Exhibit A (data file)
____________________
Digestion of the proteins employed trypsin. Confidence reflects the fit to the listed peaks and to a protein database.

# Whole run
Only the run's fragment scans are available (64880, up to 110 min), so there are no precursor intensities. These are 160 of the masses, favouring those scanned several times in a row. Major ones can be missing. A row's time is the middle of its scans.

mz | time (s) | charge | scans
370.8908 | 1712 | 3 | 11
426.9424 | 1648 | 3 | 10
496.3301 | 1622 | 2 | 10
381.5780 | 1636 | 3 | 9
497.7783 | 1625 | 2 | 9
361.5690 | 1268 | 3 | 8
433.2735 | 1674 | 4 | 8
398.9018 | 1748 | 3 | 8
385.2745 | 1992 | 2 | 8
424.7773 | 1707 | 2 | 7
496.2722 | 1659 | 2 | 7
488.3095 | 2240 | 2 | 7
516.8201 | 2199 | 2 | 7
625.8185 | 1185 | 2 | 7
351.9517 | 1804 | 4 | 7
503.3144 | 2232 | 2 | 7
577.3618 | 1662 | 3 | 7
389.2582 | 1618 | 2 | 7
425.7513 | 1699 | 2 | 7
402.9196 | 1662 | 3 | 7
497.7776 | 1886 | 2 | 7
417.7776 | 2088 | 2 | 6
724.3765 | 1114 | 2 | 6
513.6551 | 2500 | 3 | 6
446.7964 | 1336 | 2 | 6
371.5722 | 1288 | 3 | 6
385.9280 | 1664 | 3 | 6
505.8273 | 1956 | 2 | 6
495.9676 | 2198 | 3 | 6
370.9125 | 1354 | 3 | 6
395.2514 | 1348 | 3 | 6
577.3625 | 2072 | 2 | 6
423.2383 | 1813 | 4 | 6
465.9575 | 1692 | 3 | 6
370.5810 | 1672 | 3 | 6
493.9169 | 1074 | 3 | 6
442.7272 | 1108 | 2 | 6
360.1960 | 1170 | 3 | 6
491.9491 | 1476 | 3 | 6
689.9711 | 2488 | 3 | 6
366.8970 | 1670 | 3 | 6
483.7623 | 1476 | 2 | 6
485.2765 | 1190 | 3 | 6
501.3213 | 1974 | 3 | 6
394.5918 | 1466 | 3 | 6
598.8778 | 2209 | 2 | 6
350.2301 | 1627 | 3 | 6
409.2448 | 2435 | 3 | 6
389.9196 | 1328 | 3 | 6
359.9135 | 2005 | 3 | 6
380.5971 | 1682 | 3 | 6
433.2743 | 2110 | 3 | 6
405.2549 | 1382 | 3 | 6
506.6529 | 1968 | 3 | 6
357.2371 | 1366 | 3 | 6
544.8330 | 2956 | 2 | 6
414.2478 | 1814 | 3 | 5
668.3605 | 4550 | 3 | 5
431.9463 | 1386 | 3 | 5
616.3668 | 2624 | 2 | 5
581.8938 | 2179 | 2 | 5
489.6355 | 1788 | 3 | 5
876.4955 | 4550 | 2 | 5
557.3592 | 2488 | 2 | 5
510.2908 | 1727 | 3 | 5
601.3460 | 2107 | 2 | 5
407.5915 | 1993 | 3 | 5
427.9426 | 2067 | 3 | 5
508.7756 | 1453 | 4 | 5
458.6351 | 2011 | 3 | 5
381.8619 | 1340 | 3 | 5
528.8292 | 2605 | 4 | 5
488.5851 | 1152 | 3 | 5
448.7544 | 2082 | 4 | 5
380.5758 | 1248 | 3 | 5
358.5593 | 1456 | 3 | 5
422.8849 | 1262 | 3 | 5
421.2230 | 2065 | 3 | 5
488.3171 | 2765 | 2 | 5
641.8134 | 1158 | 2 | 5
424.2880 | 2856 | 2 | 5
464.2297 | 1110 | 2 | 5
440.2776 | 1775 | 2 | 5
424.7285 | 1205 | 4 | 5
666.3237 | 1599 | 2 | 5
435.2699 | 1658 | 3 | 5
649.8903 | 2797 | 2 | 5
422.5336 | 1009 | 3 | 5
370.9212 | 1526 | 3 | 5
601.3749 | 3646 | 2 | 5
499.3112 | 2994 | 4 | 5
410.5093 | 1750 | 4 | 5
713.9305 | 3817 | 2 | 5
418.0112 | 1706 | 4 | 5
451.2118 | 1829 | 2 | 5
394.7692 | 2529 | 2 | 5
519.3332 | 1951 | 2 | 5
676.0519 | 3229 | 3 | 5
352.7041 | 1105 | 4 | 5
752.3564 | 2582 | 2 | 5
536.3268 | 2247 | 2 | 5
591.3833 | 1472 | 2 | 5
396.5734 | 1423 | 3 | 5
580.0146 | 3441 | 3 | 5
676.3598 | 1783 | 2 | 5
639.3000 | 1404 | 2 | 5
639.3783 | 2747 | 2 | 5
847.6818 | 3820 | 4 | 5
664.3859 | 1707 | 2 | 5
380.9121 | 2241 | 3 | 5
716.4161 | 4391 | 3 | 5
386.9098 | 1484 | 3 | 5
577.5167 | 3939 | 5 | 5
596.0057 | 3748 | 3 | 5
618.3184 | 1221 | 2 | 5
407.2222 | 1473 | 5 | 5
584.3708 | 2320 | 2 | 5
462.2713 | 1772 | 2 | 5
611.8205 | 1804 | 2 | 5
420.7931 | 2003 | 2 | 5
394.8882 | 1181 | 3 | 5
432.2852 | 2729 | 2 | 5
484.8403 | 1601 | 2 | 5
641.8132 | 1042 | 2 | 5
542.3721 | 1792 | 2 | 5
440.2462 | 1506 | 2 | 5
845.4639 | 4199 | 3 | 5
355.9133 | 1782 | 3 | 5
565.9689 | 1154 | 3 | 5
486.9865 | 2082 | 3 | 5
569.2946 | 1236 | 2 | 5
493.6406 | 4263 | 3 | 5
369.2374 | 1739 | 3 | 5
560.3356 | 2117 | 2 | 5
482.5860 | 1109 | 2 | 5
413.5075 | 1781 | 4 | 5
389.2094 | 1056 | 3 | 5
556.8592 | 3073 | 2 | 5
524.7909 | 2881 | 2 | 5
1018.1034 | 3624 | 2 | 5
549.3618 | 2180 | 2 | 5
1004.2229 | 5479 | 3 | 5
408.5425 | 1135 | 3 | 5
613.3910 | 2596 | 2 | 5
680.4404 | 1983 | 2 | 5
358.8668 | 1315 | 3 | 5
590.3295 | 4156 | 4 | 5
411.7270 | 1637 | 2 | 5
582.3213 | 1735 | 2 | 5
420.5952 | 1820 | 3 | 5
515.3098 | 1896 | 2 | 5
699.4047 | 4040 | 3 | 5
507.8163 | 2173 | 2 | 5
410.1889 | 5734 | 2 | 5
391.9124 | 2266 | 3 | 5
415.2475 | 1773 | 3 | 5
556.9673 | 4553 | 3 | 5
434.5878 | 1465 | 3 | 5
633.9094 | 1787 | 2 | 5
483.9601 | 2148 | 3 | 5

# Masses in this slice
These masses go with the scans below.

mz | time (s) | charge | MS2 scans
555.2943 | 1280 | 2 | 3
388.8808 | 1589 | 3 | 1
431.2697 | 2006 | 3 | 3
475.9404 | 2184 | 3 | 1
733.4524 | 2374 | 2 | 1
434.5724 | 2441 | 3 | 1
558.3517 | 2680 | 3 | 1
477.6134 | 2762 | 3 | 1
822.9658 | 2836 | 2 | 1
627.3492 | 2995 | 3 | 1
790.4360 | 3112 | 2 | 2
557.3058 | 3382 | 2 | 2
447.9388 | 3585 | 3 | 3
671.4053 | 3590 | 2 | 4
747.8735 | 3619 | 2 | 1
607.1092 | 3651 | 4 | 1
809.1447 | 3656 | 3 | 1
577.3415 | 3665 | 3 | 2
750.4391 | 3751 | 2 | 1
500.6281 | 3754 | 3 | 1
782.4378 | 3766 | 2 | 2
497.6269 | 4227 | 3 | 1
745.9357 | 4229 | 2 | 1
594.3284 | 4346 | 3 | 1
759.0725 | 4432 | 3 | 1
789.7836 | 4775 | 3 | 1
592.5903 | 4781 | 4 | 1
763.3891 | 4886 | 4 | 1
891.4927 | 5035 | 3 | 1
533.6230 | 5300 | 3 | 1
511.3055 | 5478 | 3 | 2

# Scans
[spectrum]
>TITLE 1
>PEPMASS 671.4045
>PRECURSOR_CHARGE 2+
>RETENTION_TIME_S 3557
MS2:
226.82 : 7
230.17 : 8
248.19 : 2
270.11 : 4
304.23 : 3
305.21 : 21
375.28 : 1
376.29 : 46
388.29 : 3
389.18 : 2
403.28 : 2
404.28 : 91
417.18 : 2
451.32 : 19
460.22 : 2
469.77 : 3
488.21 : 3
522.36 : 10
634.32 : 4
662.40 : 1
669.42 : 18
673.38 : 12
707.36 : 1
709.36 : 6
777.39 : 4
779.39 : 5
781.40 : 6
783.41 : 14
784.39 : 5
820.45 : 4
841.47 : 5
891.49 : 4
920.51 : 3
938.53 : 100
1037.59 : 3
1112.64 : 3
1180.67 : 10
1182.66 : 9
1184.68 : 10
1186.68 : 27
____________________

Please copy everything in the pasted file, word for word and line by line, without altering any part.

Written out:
Digestion of the proteins employed trypsin. Confidence reflects the fit to the listed peaks and to a protein database.

# Whole run
Only the run's fragment scans are available (64880, up to 110 min), so there are no precursor intensities. These are 160 of the masses, favouring those scanned several times in a row. Major ones can be missing. A row's time is the middle of its scans.

mz | time (s) | charge | scans
370.8908 | 1712 | 3 | 11
426.9424 | 1648 | 3 | 10
496.3301 | 1622 | 2 | 10
381.5780 | 1636 | 3 | 9
497.7783 | 1625 | 2 | 9
361.5690 | 1268 | 3 | 8
433.2735 | 1674 | 4 | 8
398.9018 | 1748 | 3 | 8
385.2745 | 1992 | 2 | 8
424.7773 | 1707 | 2 | 7
496.2722 | 1659 | 2 | 7
488.3095 | 2240 | 2 | 7
516.8201 | 2199 | 2 | 7
625.8185 | 1185 | 2 | 7
351.9517 | 1804 | 4 | 7
503.3144 | 2232 | 2 | 7
577.3618 | 1662 | 3 | 7
389.2582 | 1618 | 2 | 7
425.7513 | 1699 | 2 | 7
402.9196 | 1662 | 3 | 7
497.7776 | 1886 | 2 | 7
417.7776 | 2088 | 2 | 6
724.3765 | 1114 | 2 | 6
513.6551 | 2500 | 3 | 6
446.7964 | 1336 | 2 | 6
371.5722 | 1288 | 3 | 6
385.9280 | 1664 | 3 | 6
505.8273 | 1956 | 2 | 6
495.9676 | 2198 | 3 | 6
370.9125 | 1354 | 3 | 6
395.2514 | 1348 | 3 | 6
577.3625 | 2072 | 2 | 6
423.2383 | 1813 | 4 | 6
465.9575 | 1692 | 3 | 6
370.5810 | 1672 | 3 | 6
493.9169 | 1074 | 3 | 6
442.7272 | 1108 | 2 | 6
360.1960 | 1170 | 3 | 6
491.9491 | 1476 | 3 | 6
689.9711 | 2488 | 3 | 6
366.8970 | 1670 | 3 | 6
483.7623 | 1476 | 2 | 6
485.2765 | 1190 | 3 | 6
501.3213 | 1974 | 3 | 6
394.5918 | 1466 | 3 | 6
598.8778 | 2209 | 2 | 6
350.2301 | 1627 | 3 | 6
409.2448 | 2435 | 3 | 6
389.9196 | 1328 | 3 | 6
359.9135 | 2005 | 3 | 6
380.5971 | 1682 | 3 | 6
433.2743 | 2110 | 3 | 6
405.2549 | 1382 | 3 | 6
506.6529 | 1968 | 3 | 6
357.2371 | 1366 | 3 | 6
544.8330 | 2956 | 2 | 6
414.2478 | 1814 | 3 | 5
668.3605 | 4550 | 3 | 5
431.9463 | 1386 | 3 | 5
616.3668 | 2624 | 2 | 5
581.8938 | 2179 | 2 | 5
489.6355 | 1788 | 3 | 5
876.4955 | 4550 | 2 | 5
557.3592 | 2488 | 2 | 5
510.2908 | 1727 | 3 | 5
601.3460 | 2107 | 2 | 5
407.5915 | 1993 | 3 | 5
427.9426 | 2067 | 3 | 5
508.7756 | 1453 | 4 | 5
458.6351 | 2011 | 3 | 5
381.8619 | 1340 | 3 | 5
528.8292 | 2605 | 4 | 5
488.5851 | 1152 | 3 | 5
448.7544 | 2082 | 4 | 5
380.5758 | 1248 | 3 | 5
358.5593 | 1456 | 3 | 5
422.8849 | 1262 | 3 | 5
421.2230 | 2065 | 3 | 5
488.3171 | 2765 | 2 | 5
641.8134 | 1158 | 2 | 5
424.2880 | 2856 | 2 | 5
464.2297 | 1110 | 2 | 5
440.2776 | 1775 | 2 | 5
424.7285 | 1205 | 4 | 5
666.3237 | 1599 | 2 | 5
435.2699 | 1658 | 3 | 5
649.8903 | 2797 | 2 | 5
422.5336 | 1009 | 3 | 5
370.9212 | 1526 | 3 | 5
601.3749 | 3646 | 2 | 5
499.3112 | 2994 | 4 | 5
410.5093 | 1750 | 4 | 5
713.9305 | 3817 | 2 | 5
418.0112 | 1706 | 4 | 5
451.2118 | 1829 | 2 | 5
394.7692 | 2529 | 2 | 5
519.3332 | 1951 | 2 | 5
676.0519 | 3229 | 3 | 5
352.7041 | 1105 | 4 | 5
752.3564 | 2582 | 2 | 5
536.3268 | 2247 | 2 | 5
591.3833 | 1472 | 2 | 5
396.5734 | 1423 | 3 | 5
580.0146 | 3441 | 3 | 5
676.3598 | 1783 | 2 | 5
639.3000 | 1404 | 2 | 5
639.3783 | 2747 | 2 | 5
847.6818 | 3820 | 4 | 5
664.3859 | 1707 | 2 | 5
380.9121 | 2241 | 3 | 5
716.4161 | 4391 | 3 | 5
386.9098 | 1484 | 3 | 5
577.5167 | 3939 | 5 | 5
596.0057 | 3748 | 3 | 5
618.3184 | 1221 | 2 | 5
407.2222 | 1473 | 5 | 5
584.3708 | 2320 | 2 | 5
462.2713 | 1772 | 2 | 5
611.8205 | 1804 | 2 | 5
420.7931 | 2003 | 2 | 5
394.8882 | 1181 | 3 | 5
432.2852 | 2729 | 2 | 5
484.8403 | 1601 | 2 | 5
641.8132 | 1042 | 2 | 5
542.3721 | 1792 | 2 | 5
440.2462 | 1506 | 2 | 5
845.4639 | 4199 | 3 | 5
355.9133 | 1782 | 3 | 5
565.9689 | 1154 | 3 | 5
486.9865 | 2082 | 3 | 5
569.2946 | 1236 | 2 | 5
493.6406 | 4263 | 3 | 5
369.2374 | 1739 | 3 | 5
560.3356 | 2117 | 2 | 5
482.5860 | 1109 | 2 | 5
413.5075 | 1781 | 4 | 5
389.2094 | 1056 | 3 | 5
556.8592 | 3073 | 2 | 5
524.7909 | 2881 | 2 | 5
1018.1034 | 3624 | 2 | 5
549.3618 | 2180 | 2 | 5
1004.2229 | 5479 | 3 | 5
408.5425 | 1135 | 3 | 5
613.3910 | 2596 | 2 | 5
680.4404 | 1983 | 2 | 5
358.8668 | 1315 | 3 | 5
590.3295 | 4156 | 4 | 5
411.7270 | 1637 | 2 | 5
582.3213 | 1735 | 2 | 5
420.5952 | 1820 | 3 | 5
515.3098 | 1896 | 2 | 5
699.4047 | 4040 | 3 | 5
507.8163 | 2173 | 2 | 5
410.1889 | 5734 | 2 | 5
391.9124 | 2266 | 3 | 5
415.2475 | 1773 | 3 | 5
556.9673 | 4553 | 3 | 5
434.5878 | 1465 | 3 | 5
633.9094 | 1787 | 2 | 5
483.9601 | 2148 | 3 | 5

# Masses in this slice
These masses go with the scans below.

mz | time (s) | charge | MS2 scans
555.2943 | 1280 | 2 | 3
388.8808 | 1589 | 3 | 1
431.2697 | 2006 | 3 | 3
475.9404 | 2184 | 3 | 1
733.4524 | 2374 | 2 | 1
434.5724 | 2441 | 3 | 1
558.3517 | 2680 | 3 | 1
477.6134 | 2762 | 3 | 1
822.9658 | 2836 | 2 | 1
627.3492 | 2995 | 3 | 1
790.4360 | 3112 | 2 | 2
557.3058 | 3382 | 2 | 2
447.9388 | 3585 | 3 | 3
671.4053 | 3590 | 2 | 4
747.8735 | 3619 | 2 | 1
607.1092 | 3651 | 4 | 1
809.1447 | 3656 | 3 | 1
577.3415 | 3665 | 3 | 2
750.4391 | 3751 | 2 | 1
500.6281 | 3754 | 3 | 1
782.4378 | 3766 | 2 | 2
497.6269 | 4227 | 3 | 1
745.9357 | 4229 | 2 | 1
594.3284 | 4346 | 3 | 1
759.0725 | 4432 | 3 | 1
789.7836 | 4775 | 3 | 1
592.5903 | 4781 | 4 | 1
763.3891 | 4886 | 4 | 1
891.4927 | 5035 | 3 | 1
533.6230 | 5300 | 3 | 1
511.3055 | 5478 | 3 | 2

# Scans
[spectrum]
>TITLE 1
>PEPMASS 671.4045
>PRECURSOR_CHARGE 2+
>RETENTION_TIME_S 3557
MS2:
226.82 : 7
230.17 : 8
248.19 : 2
270.11 : 4
304.23 : 3
305.21 : 21
375.28 : 1
376.29 : 46
388.29 : 3
389.18 : 2
403.28 : 2
404.28 : 91
417.18 : 2
451.32 : 19
460.22 : 2
469.77 : 3
488.21 : 3
522.36 : 10
634.32 : 4
662.40 : 1
669.42 : 18
673.38 : 12
707.36 : 1
709.36 : 6
777.39 : 4
779.39 : 5
781.40 : 6
783.41 : 14
784.39 : 5
820.45 : 4
841.47 : 5
891.49 : 4
920.51 : 3
938.53 : 100
1037.59 : 3
1112.64 : 3
1180.67 : 10
1182.66 : 9
1184.68 : 10
1186.68 : 27